Peppers can be shocked if you don't acclimate them to the outdoors first before transplanting outside after starting them indoors. We like to harden off seedlings over a series of days first to get them used to the strong sunlight and breezes. It is also good to transplant pepper plants on an overcast day, or in the early morning or evening so they have some time to settle in without the hot sun burning down on them.
Pepper Transplant Temperature
Ideally, peppers like the temperatures to be above 50-60˚ F consistently, so it's good to wait until it's warmed up before transplanting them outdoors. That said, transplanting them in the early morning, evening, or on overcast days can help them settle in better than if planted in direct sun in the middle of a hot day. Can peppers survive 40˚ temperatures?
How big should pepper plants be before transplanting?
Ideally, pepper plants should be at least 4-6" tall before transplanting into your garden. They can also be larger of course, If your plants are outgrowing their containers and becoming root bound, but it's not warm enough to plant outside yet, transplant them into deeper larger containers if you can so they can continue growing until it's time to get them ready to plant outside. Also be sure to wait until it's properly warmed up before planting outdoors, peppers don't like temperatures below 50˚ F, so wait until the nights and day temperatures are warm enough to avoid stunting your pepper transplants' growth.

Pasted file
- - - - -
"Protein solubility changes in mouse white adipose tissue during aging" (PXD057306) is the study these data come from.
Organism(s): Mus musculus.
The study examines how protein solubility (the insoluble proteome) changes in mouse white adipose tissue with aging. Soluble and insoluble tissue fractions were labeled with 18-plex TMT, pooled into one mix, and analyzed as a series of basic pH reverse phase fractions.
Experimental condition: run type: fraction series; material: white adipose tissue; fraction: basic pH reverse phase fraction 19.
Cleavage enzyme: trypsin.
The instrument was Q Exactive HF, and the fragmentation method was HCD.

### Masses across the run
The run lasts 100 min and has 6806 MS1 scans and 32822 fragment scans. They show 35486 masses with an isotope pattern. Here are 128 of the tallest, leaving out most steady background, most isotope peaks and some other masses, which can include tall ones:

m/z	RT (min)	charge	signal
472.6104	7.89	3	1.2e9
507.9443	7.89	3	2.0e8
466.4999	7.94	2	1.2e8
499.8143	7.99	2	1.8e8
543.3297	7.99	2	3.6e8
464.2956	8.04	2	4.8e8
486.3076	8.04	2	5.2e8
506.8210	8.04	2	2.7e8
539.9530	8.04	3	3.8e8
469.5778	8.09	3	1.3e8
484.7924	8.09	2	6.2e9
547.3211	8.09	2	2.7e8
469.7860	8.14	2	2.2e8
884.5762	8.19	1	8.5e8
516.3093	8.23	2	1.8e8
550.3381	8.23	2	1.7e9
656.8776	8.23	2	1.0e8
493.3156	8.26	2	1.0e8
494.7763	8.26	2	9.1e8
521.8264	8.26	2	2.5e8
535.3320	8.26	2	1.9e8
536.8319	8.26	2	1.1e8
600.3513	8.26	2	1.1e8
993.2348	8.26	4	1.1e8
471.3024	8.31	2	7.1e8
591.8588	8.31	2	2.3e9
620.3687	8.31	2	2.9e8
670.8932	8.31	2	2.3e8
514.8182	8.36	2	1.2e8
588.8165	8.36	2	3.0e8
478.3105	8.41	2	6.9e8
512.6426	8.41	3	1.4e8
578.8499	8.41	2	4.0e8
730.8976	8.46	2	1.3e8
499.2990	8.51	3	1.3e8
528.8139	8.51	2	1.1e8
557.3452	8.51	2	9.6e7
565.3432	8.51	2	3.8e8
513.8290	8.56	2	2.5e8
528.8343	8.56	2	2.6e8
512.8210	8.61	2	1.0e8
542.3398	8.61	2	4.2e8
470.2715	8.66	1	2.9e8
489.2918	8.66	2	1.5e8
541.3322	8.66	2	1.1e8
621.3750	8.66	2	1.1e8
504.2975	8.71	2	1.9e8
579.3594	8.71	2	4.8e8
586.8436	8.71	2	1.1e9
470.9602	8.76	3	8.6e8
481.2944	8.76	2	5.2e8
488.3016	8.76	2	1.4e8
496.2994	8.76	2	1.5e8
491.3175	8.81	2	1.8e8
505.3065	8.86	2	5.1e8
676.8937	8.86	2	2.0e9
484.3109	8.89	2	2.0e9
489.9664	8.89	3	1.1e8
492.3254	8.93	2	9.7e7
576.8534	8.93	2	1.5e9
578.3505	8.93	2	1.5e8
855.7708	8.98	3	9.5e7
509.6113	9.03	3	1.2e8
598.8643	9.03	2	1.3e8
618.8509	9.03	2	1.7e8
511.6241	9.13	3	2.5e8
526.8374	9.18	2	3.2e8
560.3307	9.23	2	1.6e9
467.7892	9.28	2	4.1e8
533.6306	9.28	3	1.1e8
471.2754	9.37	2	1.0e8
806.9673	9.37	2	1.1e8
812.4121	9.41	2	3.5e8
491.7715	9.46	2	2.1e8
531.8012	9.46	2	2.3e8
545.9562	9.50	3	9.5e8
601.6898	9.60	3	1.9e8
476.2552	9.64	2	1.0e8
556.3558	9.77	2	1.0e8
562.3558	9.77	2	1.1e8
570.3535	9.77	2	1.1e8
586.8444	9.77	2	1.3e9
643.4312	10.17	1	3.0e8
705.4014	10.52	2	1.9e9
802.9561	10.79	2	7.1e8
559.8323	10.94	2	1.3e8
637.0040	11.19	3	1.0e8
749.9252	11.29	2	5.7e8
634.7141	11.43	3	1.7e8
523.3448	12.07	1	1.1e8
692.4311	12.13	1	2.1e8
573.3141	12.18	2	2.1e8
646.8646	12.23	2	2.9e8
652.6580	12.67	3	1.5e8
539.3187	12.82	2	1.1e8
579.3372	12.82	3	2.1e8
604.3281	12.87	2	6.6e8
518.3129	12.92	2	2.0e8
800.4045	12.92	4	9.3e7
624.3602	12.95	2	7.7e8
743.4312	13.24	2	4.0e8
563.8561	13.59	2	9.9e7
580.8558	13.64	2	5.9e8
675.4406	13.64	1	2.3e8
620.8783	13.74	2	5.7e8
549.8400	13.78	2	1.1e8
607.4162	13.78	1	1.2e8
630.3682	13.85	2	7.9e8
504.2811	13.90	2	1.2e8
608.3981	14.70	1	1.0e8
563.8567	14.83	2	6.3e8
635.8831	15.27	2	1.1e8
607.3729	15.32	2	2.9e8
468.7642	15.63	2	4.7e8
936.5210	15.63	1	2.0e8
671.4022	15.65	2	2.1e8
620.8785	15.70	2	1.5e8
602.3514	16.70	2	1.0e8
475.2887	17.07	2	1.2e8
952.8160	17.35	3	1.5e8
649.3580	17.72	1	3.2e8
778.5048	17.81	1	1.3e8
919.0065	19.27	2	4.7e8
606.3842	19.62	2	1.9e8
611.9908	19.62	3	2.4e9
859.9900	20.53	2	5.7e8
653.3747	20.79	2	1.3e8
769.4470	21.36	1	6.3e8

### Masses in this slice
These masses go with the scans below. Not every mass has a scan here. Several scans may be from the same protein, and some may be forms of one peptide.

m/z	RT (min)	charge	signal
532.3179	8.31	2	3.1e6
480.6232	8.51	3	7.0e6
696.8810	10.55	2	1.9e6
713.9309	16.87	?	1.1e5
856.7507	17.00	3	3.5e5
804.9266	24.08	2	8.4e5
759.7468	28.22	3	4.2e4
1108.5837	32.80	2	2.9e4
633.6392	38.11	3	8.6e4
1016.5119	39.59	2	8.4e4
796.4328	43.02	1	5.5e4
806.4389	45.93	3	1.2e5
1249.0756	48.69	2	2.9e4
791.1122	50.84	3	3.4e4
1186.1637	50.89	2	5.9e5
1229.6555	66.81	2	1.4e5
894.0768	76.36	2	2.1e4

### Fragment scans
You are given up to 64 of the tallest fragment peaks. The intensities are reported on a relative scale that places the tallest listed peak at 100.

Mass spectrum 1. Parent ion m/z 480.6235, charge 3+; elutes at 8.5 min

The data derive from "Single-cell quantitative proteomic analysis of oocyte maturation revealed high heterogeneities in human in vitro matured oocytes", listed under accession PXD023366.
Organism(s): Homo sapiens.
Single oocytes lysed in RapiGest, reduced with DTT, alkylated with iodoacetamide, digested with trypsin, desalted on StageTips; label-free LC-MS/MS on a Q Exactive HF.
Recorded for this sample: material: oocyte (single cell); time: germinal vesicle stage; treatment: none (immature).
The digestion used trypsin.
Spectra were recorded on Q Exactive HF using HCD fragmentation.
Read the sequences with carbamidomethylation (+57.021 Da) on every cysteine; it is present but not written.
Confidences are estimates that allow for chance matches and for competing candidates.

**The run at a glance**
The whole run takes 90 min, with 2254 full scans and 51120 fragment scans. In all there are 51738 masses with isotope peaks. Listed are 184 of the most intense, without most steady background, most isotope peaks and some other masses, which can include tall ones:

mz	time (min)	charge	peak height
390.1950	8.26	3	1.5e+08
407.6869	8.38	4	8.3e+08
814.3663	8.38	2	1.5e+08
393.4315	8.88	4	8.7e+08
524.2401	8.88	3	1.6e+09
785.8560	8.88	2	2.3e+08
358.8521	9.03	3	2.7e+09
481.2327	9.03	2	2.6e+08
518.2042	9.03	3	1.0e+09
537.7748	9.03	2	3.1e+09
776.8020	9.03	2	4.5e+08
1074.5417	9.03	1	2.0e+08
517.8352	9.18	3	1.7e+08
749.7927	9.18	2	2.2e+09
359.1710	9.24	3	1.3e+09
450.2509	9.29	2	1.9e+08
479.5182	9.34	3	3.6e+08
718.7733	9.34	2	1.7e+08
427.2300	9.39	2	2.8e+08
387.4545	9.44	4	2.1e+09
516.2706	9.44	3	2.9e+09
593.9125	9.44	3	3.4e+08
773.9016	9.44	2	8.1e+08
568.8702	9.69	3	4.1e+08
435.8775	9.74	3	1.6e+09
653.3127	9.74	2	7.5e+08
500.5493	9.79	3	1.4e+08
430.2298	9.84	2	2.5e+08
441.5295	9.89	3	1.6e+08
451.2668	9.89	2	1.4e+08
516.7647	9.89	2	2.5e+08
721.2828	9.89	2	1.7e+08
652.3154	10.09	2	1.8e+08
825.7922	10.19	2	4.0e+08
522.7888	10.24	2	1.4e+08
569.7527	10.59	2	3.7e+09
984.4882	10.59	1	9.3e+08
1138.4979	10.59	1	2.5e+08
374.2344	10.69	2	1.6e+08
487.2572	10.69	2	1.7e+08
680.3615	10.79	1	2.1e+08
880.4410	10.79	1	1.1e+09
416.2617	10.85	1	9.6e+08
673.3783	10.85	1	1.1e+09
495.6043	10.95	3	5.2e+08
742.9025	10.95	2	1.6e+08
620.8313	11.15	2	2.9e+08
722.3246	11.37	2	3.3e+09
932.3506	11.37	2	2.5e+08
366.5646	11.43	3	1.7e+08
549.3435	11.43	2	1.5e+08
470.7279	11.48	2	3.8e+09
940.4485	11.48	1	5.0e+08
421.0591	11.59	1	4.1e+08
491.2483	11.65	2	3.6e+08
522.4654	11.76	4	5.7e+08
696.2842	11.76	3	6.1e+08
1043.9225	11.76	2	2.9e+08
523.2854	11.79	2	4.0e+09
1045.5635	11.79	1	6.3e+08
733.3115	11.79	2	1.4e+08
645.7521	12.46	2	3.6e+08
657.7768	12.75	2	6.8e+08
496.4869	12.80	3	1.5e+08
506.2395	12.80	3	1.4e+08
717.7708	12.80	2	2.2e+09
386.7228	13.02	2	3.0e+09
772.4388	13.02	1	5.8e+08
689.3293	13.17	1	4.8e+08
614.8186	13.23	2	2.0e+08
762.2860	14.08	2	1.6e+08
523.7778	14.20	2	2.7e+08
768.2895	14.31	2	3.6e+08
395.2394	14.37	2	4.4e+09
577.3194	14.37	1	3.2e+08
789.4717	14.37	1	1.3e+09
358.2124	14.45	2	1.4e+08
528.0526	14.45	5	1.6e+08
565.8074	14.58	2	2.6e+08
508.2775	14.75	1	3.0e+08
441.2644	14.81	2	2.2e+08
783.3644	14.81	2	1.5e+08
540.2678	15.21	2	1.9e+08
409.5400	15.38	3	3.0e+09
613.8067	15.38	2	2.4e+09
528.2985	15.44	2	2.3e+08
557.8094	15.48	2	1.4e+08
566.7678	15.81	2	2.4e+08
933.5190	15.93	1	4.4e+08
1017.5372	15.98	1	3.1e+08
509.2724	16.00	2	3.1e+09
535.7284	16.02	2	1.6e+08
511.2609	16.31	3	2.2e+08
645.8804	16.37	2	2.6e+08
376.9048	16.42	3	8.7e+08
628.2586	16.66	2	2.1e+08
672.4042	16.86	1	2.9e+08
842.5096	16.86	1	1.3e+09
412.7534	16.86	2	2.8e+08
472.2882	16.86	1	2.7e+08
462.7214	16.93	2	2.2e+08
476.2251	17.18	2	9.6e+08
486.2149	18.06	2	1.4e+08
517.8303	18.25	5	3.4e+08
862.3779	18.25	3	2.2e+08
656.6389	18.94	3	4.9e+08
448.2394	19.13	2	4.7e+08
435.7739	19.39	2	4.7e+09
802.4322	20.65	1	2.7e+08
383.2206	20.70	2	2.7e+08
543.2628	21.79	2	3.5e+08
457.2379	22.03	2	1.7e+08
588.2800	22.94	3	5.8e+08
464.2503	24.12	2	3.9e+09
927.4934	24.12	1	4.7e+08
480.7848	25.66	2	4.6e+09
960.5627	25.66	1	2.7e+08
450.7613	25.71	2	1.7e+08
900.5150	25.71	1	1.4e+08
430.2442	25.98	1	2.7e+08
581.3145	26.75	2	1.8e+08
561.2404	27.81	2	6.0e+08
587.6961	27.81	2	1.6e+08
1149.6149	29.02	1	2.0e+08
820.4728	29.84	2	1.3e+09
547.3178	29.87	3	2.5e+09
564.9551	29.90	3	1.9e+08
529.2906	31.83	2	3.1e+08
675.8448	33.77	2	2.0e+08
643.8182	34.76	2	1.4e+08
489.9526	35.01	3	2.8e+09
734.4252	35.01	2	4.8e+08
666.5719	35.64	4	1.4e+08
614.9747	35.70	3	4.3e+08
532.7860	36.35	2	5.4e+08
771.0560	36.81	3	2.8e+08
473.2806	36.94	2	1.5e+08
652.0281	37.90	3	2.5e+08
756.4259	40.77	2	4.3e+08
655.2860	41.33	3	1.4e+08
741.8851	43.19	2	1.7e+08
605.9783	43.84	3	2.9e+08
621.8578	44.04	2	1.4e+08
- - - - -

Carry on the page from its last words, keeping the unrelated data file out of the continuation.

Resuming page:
Do pepper plants like to be in pots or ground?
They like both! We find that larger varieties, such as Hatch chile or Bell Peppers, are better suited when planted in the ground. However, all peppers can be grown in containers – just make sure your container is big enough. We like to plant peppers in pots that are at least 5 gallons or larger in size, the larger the pot, the easier it is to maintain consistent moisture levels as well as allowing for deep roots. Check out some of our favorite peppers to grow in containers.
How hot is too hot for pepper plants?
While peppers like hot weather, temperatures above 90˚ F will often cause the pepper plants to drop their blooms and they may slow down growth. You can provide them with a shade cloth on super hot days to help them thrive until temperatures return below 90˚ F if desired.
Peppers, especially bell peppers, also tend to get sunburned so if you provide some shade on super hot days, it will help prevent this. Healthy pepper plants are bushy so the leaves help protect the peppers from the sun, but if you have a lot of exposed bell peppers on plants, protecting them by providing a shade cloth can help keep them from getting sunburned. You can also plant cowpeas (like black eyed peas) around your pepper plants to provide additional shade for the growing pepper pods. As an added benefit, cowpeas also help by fixing nitrogen on their roots which fertilizes your peppers. In fact, a Californian study concluded that cowpeas, when grown alongside pepper plants, help improve the final harvest and yield.
Learn more about growing peppers...
Find our Tips for Growing Peppers from Seed »